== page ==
While the formal investigation of RNL Bio continues, the International Cellular Medicine Society (ICMS) conducted one of its own in 2010. The ICMS is a US-based organisation that was co-founded by the medical director of Regenerative Sciences, the company currently in court with the FDA. Assisting with their evaluation of RNL Bio’s ethical and clinical practices was Glenn McGee, Editor-in-Chief of the American Journal of Bioethics (AJOB) at the time. The ICMS investigation found that one of the deaths were likely caused by the stem cell procedure.21 RNL Bio has since been expelled from the ICMS membership for failing to comply with the recommendations made in its investigation.22 In a final twist, McGee resigned from his post at AJOB in late 2011 to take up a senior position at Celltex, but reportedly quit the job in February 2012 amidst much controversy over the potential for conflicts of interest at the journal.
As these events continue to unfold, there are some serious concerns that should alarm the biotech industry more widely. The first relates to the lack of published data demonstrating that stem cells are safe or efficacious to use outside of their existing applications in certain blood and immune disorders. Enthusiasm to be first to market can sometimes override good judgment when novel treatments are pushed into the clinic prematurely and before for their safety and effectiveness can be properly assessed. Few examples remind us of this more starkly than when bone marrow transplant was used with high dose chemotherapy for the treatment of breast cancer.24 This so-called therapy was eventually shown to be no more effective than the standard treatment, but not before substantial amounts of public resources and private investment were wasted commercializing an intervention that simply did not work.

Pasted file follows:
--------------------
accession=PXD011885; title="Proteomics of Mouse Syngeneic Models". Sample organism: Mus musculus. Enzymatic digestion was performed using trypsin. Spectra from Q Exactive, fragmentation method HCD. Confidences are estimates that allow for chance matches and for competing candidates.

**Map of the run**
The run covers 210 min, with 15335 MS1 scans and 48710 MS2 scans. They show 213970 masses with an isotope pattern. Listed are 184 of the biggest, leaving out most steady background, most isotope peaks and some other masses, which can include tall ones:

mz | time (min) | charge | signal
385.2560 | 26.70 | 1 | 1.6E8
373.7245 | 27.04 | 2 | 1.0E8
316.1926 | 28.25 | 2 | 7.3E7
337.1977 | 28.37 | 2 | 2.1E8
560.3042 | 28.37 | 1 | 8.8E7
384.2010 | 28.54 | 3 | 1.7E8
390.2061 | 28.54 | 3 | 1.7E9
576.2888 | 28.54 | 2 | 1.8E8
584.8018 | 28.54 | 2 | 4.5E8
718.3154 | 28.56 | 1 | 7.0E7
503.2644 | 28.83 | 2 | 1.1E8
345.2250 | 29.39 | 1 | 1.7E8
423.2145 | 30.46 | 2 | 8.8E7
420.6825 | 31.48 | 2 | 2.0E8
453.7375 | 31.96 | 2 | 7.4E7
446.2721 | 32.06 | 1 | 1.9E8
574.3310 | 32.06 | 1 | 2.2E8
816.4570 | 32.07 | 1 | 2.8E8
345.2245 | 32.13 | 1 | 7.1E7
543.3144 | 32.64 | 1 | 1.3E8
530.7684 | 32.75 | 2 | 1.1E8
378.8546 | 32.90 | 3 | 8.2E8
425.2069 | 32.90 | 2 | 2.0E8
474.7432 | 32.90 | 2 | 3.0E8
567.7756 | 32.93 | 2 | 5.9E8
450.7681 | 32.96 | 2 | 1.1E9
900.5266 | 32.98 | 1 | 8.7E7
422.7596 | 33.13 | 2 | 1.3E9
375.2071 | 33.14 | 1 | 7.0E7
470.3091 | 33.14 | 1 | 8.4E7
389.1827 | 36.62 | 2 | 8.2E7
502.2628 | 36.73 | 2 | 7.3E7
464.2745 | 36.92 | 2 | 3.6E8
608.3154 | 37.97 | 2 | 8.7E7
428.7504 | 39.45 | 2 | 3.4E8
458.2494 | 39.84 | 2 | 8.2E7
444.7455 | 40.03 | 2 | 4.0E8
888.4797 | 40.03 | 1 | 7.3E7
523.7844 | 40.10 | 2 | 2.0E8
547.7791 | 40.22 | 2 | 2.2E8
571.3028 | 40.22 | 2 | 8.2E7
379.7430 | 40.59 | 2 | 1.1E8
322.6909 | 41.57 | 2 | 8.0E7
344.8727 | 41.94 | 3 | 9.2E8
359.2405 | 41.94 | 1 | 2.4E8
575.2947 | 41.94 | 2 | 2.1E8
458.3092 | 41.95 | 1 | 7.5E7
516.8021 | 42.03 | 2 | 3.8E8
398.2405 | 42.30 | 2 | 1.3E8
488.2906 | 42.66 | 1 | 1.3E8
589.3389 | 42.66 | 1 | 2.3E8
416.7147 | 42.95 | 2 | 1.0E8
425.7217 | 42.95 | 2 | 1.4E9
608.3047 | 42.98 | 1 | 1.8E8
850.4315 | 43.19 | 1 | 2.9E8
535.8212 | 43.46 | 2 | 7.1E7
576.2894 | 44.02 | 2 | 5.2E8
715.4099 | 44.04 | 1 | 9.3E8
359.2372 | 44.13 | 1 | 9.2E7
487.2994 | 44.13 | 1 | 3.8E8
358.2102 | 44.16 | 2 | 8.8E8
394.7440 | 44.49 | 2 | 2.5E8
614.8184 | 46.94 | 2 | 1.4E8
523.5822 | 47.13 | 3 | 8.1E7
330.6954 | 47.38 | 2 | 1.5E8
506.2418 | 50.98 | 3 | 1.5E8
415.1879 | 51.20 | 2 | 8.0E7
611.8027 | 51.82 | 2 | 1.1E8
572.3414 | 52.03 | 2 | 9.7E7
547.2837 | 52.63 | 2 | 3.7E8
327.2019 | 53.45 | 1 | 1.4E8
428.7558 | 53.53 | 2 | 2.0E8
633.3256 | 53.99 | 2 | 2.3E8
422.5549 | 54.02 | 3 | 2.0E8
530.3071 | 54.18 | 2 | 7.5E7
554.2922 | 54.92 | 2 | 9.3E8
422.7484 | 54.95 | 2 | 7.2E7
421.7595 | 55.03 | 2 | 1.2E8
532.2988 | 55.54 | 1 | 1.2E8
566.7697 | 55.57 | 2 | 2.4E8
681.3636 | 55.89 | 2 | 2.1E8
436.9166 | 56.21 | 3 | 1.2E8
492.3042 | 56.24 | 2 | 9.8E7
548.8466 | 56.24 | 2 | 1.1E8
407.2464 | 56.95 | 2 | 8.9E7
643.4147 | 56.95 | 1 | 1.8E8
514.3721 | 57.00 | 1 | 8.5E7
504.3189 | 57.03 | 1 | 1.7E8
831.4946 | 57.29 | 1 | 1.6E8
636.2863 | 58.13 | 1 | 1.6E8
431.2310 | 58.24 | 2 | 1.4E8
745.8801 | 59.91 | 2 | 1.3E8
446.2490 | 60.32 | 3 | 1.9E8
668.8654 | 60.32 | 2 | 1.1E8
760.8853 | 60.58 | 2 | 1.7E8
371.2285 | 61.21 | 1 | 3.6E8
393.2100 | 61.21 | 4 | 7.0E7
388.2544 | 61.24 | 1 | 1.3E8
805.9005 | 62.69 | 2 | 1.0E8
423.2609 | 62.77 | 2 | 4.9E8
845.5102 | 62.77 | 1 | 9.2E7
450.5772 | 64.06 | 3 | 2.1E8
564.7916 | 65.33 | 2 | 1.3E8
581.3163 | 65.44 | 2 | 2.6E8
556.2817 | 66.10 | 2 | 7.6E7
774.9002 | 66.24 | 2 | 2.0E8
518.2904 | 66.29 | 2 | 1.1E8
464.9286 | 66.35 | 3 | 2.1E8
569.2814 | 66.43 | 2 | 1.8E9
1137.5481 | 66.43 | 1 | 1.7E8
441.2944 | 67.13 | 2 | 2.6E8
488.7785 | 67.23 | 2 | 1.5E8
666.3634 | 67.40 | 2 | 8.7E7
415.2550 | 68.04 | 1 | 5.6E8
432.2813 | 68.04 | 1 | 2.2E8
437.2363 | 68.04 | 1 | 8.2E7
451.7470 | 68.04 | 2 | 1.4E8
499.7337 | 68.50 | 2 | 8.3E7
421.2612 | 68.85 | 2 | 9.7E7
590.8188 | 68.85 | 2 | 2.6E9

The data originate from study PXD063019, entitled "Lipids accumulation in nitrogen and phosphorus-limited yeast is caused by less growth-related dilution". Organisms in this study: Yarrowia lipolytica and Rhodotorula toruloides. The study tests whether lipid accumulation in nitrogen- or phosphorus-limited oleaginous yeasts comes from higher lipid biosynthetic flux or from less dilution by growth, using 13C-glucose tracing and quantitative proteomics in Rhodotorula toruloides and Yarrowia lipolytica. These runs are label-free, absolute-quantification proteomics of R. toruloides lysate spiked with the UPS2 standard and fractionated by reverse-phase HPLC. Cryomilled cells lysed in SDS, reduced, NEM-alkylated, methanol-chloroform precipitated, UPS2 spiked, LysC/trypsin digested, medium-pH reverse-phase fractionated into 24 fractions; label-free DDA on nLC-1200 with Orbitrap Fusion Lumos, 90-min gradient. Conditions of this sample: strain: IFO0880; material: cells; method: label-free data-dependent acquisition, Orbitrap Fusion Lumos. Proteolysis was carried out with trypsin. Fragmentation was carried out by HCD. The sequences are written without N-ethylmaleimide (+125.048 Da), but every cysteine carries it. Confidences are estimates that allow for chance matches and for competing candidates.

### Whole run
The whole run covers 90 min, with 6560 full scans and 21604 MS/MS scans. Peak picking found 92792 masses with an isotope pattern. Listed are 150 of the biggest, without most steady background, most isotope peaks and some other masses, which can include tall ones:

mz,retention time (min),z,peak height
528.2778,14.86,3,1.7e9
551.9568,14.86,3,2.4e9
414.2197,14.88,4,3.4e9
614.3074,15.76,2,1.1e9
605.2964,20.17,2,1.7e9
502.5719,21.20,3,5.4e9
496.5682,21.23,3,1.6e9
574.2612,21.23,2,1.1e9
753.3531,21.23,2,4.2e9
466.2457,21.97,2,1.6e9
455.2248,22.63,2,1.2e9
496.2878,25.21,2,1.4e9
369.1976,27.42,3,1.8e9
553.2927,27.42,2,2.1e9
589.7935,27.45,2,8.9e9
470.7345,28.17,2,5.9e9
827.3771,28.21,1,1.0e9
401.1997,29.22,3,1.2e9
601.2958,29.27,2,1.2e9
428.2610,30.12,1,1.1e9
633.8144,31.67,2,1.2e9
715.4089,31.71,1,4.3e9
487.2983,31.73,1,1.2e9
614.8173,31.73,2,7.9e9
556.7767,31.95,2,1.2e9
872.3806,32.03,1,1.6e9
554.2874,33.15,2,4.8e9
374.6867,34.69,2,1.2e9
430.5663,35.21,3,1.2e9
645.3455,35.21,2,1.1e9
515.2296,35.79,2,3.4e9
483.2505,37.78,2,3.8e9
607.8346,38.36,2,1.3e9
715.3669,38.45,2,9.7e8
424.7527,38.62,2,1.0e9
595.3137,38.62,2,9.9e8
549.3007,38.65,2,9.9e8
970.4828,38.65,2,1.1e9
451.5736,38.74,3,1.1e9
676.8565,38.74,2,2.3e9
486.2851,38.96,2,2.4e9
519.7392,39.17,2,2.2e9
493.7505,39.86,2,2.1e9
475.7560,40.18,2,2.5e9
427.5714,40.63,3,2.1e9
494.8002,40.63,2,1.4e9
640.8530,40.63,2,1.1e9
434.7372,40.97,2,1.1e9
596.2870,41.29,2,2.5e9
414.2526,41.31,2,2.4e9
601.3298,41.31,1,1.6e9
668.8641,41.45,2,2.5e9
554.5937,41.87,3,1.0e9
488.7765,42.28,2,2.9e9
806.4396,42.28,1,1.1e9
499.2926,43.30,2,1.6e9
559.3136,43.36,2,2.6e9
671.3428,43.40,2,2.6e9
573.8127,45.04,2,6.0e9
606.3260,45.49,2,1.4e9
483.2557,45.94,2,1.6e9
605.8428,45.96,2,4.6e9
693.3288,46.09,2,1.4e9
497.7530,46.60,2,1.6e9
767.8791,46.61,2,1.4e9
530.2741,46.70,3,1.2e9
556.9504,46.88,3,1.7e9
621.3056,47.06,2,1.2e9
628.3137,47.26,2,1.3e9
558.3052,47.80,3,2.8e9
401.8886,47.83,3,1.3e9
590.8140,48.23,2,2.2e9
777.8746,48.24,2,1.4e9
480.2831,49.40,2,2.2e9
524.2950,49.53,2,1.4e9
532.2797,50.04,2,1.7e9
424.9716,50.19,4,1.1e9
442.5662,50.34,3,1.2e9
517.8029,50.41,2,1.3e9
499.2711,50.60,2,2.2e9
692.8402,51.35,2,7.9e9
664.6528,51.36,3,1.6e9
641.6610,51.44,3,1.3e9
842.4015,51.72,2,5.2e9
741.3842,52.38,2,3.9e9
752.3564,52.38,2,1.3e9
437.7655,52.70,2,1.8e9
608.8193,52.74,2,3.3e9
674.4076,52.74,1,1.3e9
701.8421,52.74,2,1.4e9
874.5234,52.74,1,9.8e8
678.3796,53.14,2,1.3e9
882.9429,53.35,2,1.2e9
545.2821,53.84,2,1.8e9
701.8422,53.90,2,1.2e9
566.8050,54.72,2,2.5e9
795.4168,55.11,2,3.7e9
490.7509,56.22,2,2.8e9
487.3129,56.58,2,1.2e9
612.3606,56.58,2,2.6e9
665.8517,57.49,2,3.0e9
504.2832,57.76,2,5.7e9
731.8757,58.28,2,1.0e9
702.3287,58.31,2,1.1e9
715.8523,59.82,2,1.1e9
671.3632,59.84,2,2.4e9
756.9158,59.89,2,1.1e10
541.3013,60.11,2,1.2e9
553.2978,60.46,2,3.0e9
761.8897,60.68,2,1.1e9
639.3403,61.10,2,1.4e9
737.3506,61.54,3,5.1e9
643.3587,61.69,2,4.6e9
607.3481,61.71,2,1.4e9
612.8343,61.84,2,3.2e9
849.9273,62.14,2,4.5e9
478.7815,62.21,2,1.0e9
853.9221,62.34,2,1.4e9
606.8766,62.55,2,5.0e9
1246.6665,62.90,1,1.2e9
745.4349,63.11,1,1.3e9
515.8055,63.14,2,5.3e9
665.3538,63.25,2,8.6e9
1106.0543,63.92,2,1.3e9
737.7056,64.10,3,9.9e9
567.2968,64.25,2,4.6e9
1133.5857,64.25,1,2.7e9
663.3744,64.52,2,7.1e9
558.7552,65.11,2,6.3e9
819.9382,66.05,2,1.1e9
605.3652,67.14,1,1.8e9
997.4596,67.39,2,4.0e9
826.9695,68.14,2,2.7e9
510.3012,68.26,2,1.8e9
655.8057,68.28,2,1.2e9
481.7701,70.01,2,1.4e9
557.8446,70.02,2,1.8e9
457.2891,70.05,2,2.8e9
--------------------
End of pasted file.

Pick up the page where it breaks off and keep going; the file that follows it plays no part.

A second concern is the potential for the loss of credibility and loss of public trust that the industry may face if, in the near future, these unapproved interventions fail to live up to the hype and expectations being encouraged by their proponents. For an industry that struggles against authorities in some jurisdictions, such as the EU which has previously imposed trade restrictions on genetically engineered products25 and banned patents on ESCs,26 it may be timely to discuss the options for self-regulation. For, it is conceivable that if the industry does not implement guidelines and sanctions of its own, then the regulatory authorities, especially those in the major markets of the US and EU, most certainly will and it is unlikely that they will be aimed at protecting commercial interests as a first priority.